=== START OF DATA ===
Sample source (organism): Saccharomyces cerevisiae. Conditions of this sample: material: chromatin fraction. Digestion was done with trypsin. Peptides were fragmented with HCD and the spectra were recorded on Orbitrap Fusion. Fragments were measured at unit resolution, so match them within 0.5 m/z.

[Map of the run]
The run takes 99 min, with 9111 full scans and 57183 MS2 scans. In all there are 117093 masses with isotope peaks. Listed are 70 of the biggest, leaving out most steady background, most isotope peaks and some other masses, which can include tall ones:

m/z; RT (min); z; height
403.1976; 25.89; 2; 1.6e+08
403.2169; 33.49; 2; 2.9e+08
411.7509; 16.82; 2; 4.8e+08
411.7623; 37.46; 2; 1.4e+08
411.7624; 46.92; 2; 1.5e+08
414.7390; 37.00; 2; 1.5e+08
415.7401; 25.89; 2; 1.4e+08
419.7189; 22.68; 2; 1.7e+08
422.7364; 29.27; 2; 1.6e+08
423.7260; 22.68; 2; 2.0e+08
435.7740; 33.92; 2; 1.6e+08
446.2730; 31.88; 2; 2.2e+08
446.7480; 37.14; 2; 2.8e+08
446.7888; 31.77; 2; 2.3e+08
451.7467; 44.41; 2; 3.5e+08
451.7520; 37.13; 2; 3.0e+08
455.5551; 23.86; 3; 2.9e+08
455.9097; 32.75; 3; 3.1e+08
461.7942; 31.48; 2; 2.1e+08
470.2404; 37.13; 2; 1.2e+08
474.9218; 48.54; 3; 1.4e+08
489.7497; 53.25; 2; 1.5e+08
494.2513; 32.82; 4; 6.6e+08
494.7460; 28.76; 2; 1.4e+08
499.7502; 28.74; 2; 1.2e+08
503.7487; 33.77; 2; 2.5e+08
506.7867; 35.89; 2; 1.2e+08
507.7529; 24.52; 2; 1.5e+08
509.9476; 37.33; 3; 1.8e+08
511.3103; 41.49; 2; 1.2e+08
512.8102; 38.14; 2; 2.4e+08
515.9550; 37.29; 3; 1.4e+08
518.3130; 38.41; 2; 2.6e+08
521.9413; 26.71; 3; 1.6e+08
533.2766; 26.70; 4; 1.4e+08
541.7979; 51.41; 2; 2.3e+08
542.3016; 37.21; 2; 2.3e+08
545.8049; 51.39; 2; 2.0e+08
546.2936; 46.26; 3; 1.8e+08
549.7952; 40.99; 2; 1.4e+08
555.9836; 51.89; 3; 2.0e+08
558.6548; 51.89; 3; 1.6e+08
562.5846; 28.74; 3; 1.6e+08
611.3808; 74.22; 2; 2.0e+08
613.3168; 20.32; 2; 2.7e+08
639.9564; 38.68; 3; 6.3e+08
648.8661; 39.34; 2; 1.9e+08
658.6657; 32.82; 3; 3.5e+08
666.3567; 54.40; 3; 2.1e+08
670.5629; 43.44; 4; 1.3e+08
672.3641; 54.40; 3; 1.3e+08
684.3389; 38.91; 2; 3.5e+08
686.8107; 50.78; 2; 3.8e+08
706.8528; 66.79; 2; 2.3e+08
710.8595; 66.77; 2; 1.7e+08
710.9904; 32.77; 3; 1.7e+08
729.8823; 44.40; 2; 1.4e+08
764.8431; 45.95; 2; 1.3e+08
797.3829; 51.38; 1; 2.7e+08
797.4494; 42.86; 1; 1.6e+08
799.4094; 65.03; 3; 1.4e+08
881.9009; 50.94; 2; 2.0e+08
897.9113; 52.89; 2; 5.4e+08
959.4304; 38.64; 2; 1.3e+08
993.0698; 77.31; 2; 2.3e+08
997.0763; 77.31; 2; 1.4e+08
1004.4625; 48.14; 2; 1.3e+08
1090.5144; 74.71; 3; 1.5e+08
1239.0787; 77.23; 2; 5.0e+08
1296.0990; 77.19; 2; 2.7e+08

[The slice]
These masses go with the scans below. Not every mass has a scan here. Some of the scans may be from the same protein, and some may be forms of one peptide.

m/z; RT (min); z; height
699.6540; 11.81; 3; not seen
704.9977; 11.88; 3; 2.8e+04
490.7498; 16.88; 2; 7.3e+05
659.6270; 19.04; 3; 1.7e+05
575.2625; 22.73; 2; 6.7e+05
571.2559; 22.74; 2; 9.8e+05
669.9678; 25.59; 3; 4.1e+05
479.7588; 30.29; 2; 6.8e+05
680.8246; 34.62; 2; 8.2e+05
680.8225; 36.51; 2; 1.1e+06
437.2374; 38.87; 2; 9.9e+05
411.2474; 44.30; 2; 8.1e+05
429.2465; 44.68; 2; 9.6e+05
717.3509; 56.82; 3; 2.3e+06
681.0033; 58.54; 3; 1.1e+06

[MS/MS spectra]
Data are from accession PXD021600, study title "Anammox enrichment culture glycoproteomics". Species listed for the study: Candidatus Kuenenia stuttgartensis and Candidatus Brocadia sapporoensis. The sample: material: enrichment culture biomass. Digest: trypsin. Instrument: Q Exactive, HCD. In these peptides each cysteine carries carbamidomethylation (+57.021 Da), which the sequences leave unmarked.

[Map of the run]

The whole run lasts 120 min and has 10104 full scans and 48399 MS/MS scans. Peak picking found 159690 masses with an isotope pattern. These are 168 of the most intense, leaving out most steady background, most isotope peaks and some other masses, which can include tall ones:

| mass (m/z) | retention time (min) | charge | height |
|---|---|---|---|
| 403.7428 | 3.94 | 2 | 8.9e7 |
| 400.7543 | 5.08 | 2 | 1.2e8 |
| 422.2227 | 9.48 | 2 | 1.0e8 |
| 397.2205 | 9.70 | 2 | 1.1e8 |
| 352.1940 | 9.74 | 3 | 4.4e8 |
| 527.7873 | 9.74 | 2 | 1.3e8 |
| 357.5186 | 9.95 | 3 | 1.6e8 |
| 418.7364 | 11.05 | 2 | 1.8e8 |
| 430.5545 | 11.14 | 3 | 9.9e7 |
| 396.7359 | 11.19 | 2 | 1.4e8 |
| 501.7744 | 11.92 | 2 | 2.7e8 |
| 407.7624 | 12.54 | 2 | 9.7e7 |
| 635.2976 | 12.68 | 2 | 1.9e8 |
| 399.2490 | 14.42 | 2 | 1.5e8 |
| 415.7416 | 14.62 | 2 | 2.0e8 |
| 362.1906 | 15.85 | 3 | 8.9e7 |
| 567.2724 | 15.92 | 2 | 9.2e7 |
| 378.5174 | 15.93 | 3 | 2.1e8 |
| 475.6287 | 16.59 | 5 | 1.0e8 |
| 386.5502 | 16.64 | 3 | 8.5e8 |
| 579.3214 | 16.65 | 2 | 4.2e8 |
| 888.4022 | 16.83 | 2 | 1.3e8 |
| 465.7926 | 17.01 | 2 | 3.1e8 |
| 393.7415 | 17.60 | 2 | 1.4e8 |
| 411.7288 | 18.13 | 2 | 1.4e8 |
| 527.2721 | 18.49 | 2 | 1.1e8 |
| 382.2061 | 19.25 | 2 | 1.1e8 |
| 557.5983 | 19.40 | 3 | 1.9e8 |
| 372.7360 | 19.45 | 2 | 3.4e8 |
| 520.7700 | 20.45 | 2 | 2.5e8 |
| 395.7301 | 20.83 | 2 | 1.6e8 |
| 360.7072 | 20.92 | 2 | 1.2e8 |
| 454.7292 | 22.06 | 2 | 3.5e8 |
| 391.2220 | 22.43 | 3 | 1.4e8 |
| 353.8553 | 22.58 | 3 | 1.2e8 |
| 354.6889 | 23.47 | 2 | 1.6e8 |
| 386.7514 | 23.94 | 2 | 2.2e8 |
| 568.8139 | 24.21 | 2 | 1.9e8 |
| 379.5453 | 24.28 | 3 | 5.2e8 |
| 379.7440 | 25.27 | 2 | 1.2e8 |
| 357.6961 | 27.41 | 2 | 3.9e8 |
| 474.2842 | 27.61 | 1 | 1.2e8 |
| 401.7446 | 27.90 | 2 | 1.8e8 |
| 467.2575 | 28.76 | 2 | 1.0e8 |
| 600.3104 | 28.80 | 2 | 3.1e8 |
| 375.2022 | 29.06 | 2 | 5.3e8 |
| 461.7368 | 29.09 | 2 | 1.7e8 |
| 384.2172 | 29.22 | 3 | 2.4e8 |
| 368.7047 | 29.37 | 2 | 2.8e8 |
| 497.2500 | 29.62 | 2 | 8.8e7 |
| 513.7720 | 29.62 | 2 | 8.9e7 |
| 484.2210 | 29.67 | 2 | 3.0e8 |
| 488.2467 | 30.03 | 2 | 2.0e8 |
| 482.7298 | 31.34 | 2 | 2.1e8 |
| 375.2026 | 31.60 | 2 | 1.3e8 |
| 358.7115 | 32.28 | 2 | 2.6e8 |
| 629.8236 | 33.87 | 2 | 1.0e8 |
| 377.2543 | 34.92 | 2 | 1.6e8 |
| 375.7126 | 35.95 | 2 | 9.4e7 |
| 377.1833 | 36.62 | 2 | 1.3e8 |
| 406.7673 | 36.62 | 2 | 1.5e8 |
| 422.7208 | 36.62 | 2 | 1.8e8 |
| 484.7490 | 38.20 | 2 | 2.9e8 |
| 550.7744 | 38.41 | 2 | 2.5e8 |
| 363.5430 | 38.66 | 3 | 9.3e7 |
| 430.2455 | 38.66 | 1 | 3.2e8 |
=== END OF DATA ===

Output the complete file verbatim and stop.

Sample source (organism): Saccharomyces cerevisiae. Conditions of this sample: material: chromatin fraction. Digestion was done with trypsin. Peptides were fragmented with HCD and the spectra were recorded on Orbitrap Fusion. Fragments were measured at unit resolution, so match them within 0.5 m/z.

[Map of the run]
The run takes 99 min, with 9111 full scans and 57183 MS2 scans. In all there are 117093 masses with isotope peaks. Listed are 70 of the biggest, leaving out most steady background, most isotope peaks and some other masses, which can include tall ones:

m/z; RT (min); z; height
403.1976; 25.89; 2; 1.6e+08
403.2169; 33.49; 2; 2.9e+08
411.7509; 16.82; 2; 4.8e+08
411.7623; 37.46; 2; 1.4e+08
411.7624; 46.92; 2; 1.5e+08
414.7390; 37.00; 2; 1.5e+08
415.7401; 25.89; 2; 1.4e+08
419.7189; 22.68; 2; 1.7e+08
422.7364; 29.27; 2; 1.6e+08
423.7260; 22.68; 2; 2.0e+08
435.7740; 33.92; 2; 1.6e+08
446.2730; 31.88; 2; 2.2e+08
446.7480; 37.14; 2; 2.8e+08
446.7888; 31.77; 2; 2.3e+08
451.7467; 44.41; 2; 3.5e+08
451.7520; 37.13; 2; 3.0e+08
455.5551; 23.86; 3; 2.9e+08
455.9097; 32.75; 3; 3.1e+08
461.7942; 31.48; 2; 2.1e+08
470.2404; 37.13; 2; 1.2e+08
474.9218; 48.54; 3; 1.4e+08
489.7497; 53.25; 2; 1.5e+08
494.2513; 32.82; 4; 6.6e+08
494.7460; 28.76; 2; 1.4e+08
499.7502; 28.74; 2; 1.2e+08
503.7487; 33.77; 2; 2.5e+08
506.7867; 35.89; 2; 1.2e+08
507.7529; 24.52; 2; 1.5e+08
509.9476; 37.33; 3; 1.8e+08
511.3103; 41.49; 2; 1.2e+08
512.8102; 38.14; 2; 2.4e+08
515.9550; 37.29; 3; 1.4e+08
518.3130; 38.41; 2; 2.6e+08
521.9413; 26.71; 3; 1.6e+08
533.2766; 26.70; 4; 1.4e+08
541.7979; 51.41; 2; 2.3e+08
542.3016; 37.21; 2; 2.3e+08
545.8049; 51.39; 2; 2.0e+08
546.2936; 46.26; 3; 1.8e+08
549.7952; 40.99; 2; 1.4e+08
555.9836; 51.89; 3; 2.0e+08
558.6548; 51.89; 3; 1.6e+08
562.5846; 28.74; 3; 1.6e+08
611.3808; 74.22; 2; 2.0e+08
613.3168; 20.32; 2; 2.7e+08
639.9564; 38.68; 3; 6.3e+08
648.8661; 39.34; 2; 1.9e+08
658.6657; 32.82; 3; 3.5e+08
666.3567; 54.40; 3; 2.1e+08
670.5629; 43.44; 4; 1.3e+08
672.3641; 54.40; 3; 1.3e+08
684.3389; 38.91; 2; 3.5e+08
686.8107; 50.78; 2; 3.8e+08
706.8528; 66.79; 2; 2.3e+08
710.8595; 66.77; 2; 1.7e+08
710.9904; 32.77; 3; 1.7e+08
729.8823; 44.40; 2; 1.4e+08
764.8431; 45.95; 2; 1.3e+08
797.3829; 51.38; 1; 2.7e+08
797.4494; 42.86; 1; 1.6e+08
799.4094; 65.03; 3; 1.4e+08
881.9009; 50.94; 2; 2.0e+08
897.9113; 52.89; 2; 5.4e+08
959.4304; 38.64; 2; 1.3e+08
993.0698; 77.31; 2; 2.3e+08
997.0763; 77.31; 2; 1.4e+08
1004.4625; 48.14; 2; 1.3e+08
1090.5144; 74.71; 3; 1.5e+08
1239.0787; 77.23; 2; 5.0e+08
1296.0990; 77.19; 2; 2.7e+08

[The slice]
These masses go with the scans below. Not every mass has a scan here. Some of the scans may be from the same protein, and some may be forms of one peptide.

m/z; RT (min); z; height
699.6540; 11.81; 3; not seen
704.9977; 11.88; 3; 2.8e+04
490.7498; 16.88; 2; 7.3e+05
659.6270; 19.04; 3; 1.7e+05
575.2625; 22.73; 2; 6.7e+05
571.2559; 22.74; 2; 9.8e+05
669.9678; 25.59; 3; 4.1e+05
479.7588; 30.29; 2; 6.8e+05
680.8246; 34.62; 2; 8.2e+05
680.8225; 36.51; 2; 1.1e+06
437.2374; 38.87; 2; 9.9e+05
411.2474; 44.30; 2; 8.1e+05
429.2465; 44.68; 2; 9.6e+05
717.3509; 56.82; 3; 2.3e+06
681.0033; 58.54; 3; 1.1e+06

[MS/MS spectra]
Data are from accession PXD021600, study title "Anammox enrichment culture glycoproteomics". Species listed for the study: Candidatus Kuenenia stuttgartensis and Candidatus Brocadia sapporoensis. The sample: material: enrichment culture biomass. Digest: trypsin. Instrument: Q Exactive, HCD. In these peptides each cysteine carries carbamidomethylation (+57.021 Da), which the sequences leave unmarked.

[Map of the run]

The whole run lasts 120 min and has 10104 full scans and 48399 MS/MS scans. Peak picking found 159690 masses with an isotope pattern. These are 168 of the most intense, leaving out most steady background, most isotope peaks and some other masses, which can include tall ones:

| mass (m/z) | retention time (min) | charge | height |
|---|---|---|---|
| 403.7428 | 3.94 | 2 | 8.9e7 |
| 400.7543 | 5.08 | 2 | 1.2e8 |
| 422.2227 | 9.48 | 2 | 1.0e8 |
| 397.2205 | 9.70 | 2 | 1.1e8 |
| 352.1940 | 9.74 | 3 | 4.4e8 |
| 527.7873 | 9.74 | 2 | 1.3e8 |
| 357.5186 | 9.95 | 3 | 1.6e8 |
| 418.7364 | 11.05 | 2 | 1.8e8 |
| 430.5545 | 11.14 | 3 | 9.9e7 |
| 396.7359 | 11.19 | 2 | 1.4e8 |
| 501.7744 | 11.92 | 2 | 2.7e8 |
| 407.7624 | 12.54 | 2 | 9.7e7 |
| 635.2976 | 12.68 | 2 | 1.9e8 |
| 399.2490 | 14.42 | 2 | 1.5e8 |
| 415.7416 | 14.62 | 2 | 2.0e8 |
| 362.1906 | 15.85 | 3 | 8.9e7 |
| 567.2724 | 15.92 | 2 | 9.2e7 |
| 378.5174 | 15.93 | 3 | 2.1e8 |
| 475.6287 | 16.59 | 5 | 1.0e8 |
| 386.5502 | 16.64 | 3 | 8.5e8 |
| 579.3214 | 16.65 | 2 | 4.2e8 |
| 888.4022 | 16.83 | 2 | 1.3e8 |
| 465.7926 | 17.01 | 2 | 3.1e8 |
| 393.7415 | 17.60 | 2 | 1.4e8 |
| 411.7288 | 18.13 | 2 | 1.4e8 |
| 527.2721 | 18.49 | 2 | 1.1e8 |
| 382.2061 | 19.25 | 2 | 1.1e8 |
| 557.5983 | 19.40 | 3 | 1.9e8 |
| 372.7360 | 19.45 | 2 | 3.4e8 |
| 520.7700 | 20.45 | 2 | 2.5e8 |
| 395.7301 | 20.83 | 2 | 1.6e8 |
| 360.7072 | 20.92 | 2 | 1.2e8 |
| 454.7292 | 22.06 | 2 | 3.5e8 |
| 391.2220 | 22.43 | 3 | 1.4e8 |
| 353.8553 | 22.58 | 3 | 1.2e8 |
| 354.6889 | 23.47 | 2 | 1.6e8 |
| 386.7514 | 23.94 | 2 | 2.2e8 |
| 568.8139 | 24.21 | 2 | 1.9e8 |
| 379.5453 | 24.28 | 3 | 5.2e8 |
| 379.7440 | 25.27 | 2 | 1.2e8 |
| 357.6961 | 27.41 | 2 | 3.9e8 |
| 474.2842 | 27.61 | 1 | 1.2e8 |
| 401.7446 | 27.90 | 2 | 1.8e8 |
| 467.2575 | 28.76 | 2 | 1.0e8 |
| 600.3104 | 28.80 | 2 | 3.1e8 |
| 375.2022 | 29.06 | 2 | 5.3e8 |
| 461.7368 | 29.09 | 2 | 1.7e8 |
| 384.2172 | 29.22 | 3 | 2.4e8 |
| 368.7047 | 29.37 | 2 | 2.8e8 |
| 497.2500 | 29.62 | 2 | 8.8e7 |
| 513.7720 | 29.62 | 2 | 8.9e7 |
| 484.2210 | 29.67 | 2 | 3.0e8 |
| 488.2467 | 30.03 | 2 | 2.0e8 |
| 482.7298 | 31.34 | 2 | 2.1e8 |
| 375.2026 | 31.60 | 2 | 1.3e8 |
| 358.7115 | 32.28 | 2 | 2.6e8 |
| 629.8236 | 33.87 | 2 | 1.0e8 |
| 377.2543 | 34.92 | 2 | 1.6e8 |
| 375.7126 | 35.95 | 2 | 9.4e7 |
| 377.1833 | 36.62 | 2 | 1.3e8 |
| 406.7673 | 36.62 | 2 | 1.5e8 |
| 422.7208 | 36.62 | 2 | 1.8e8 |
| 484.7490 | 38.20 | 2 | 2.9e8 |
| 550.7744 | 38.41 | 2 | 2.5e8 |
| 363.5430 | 38.66 | 3 | 9.3e7 |
| 430.2455 | 38.66 | 1 | 3.2e8 |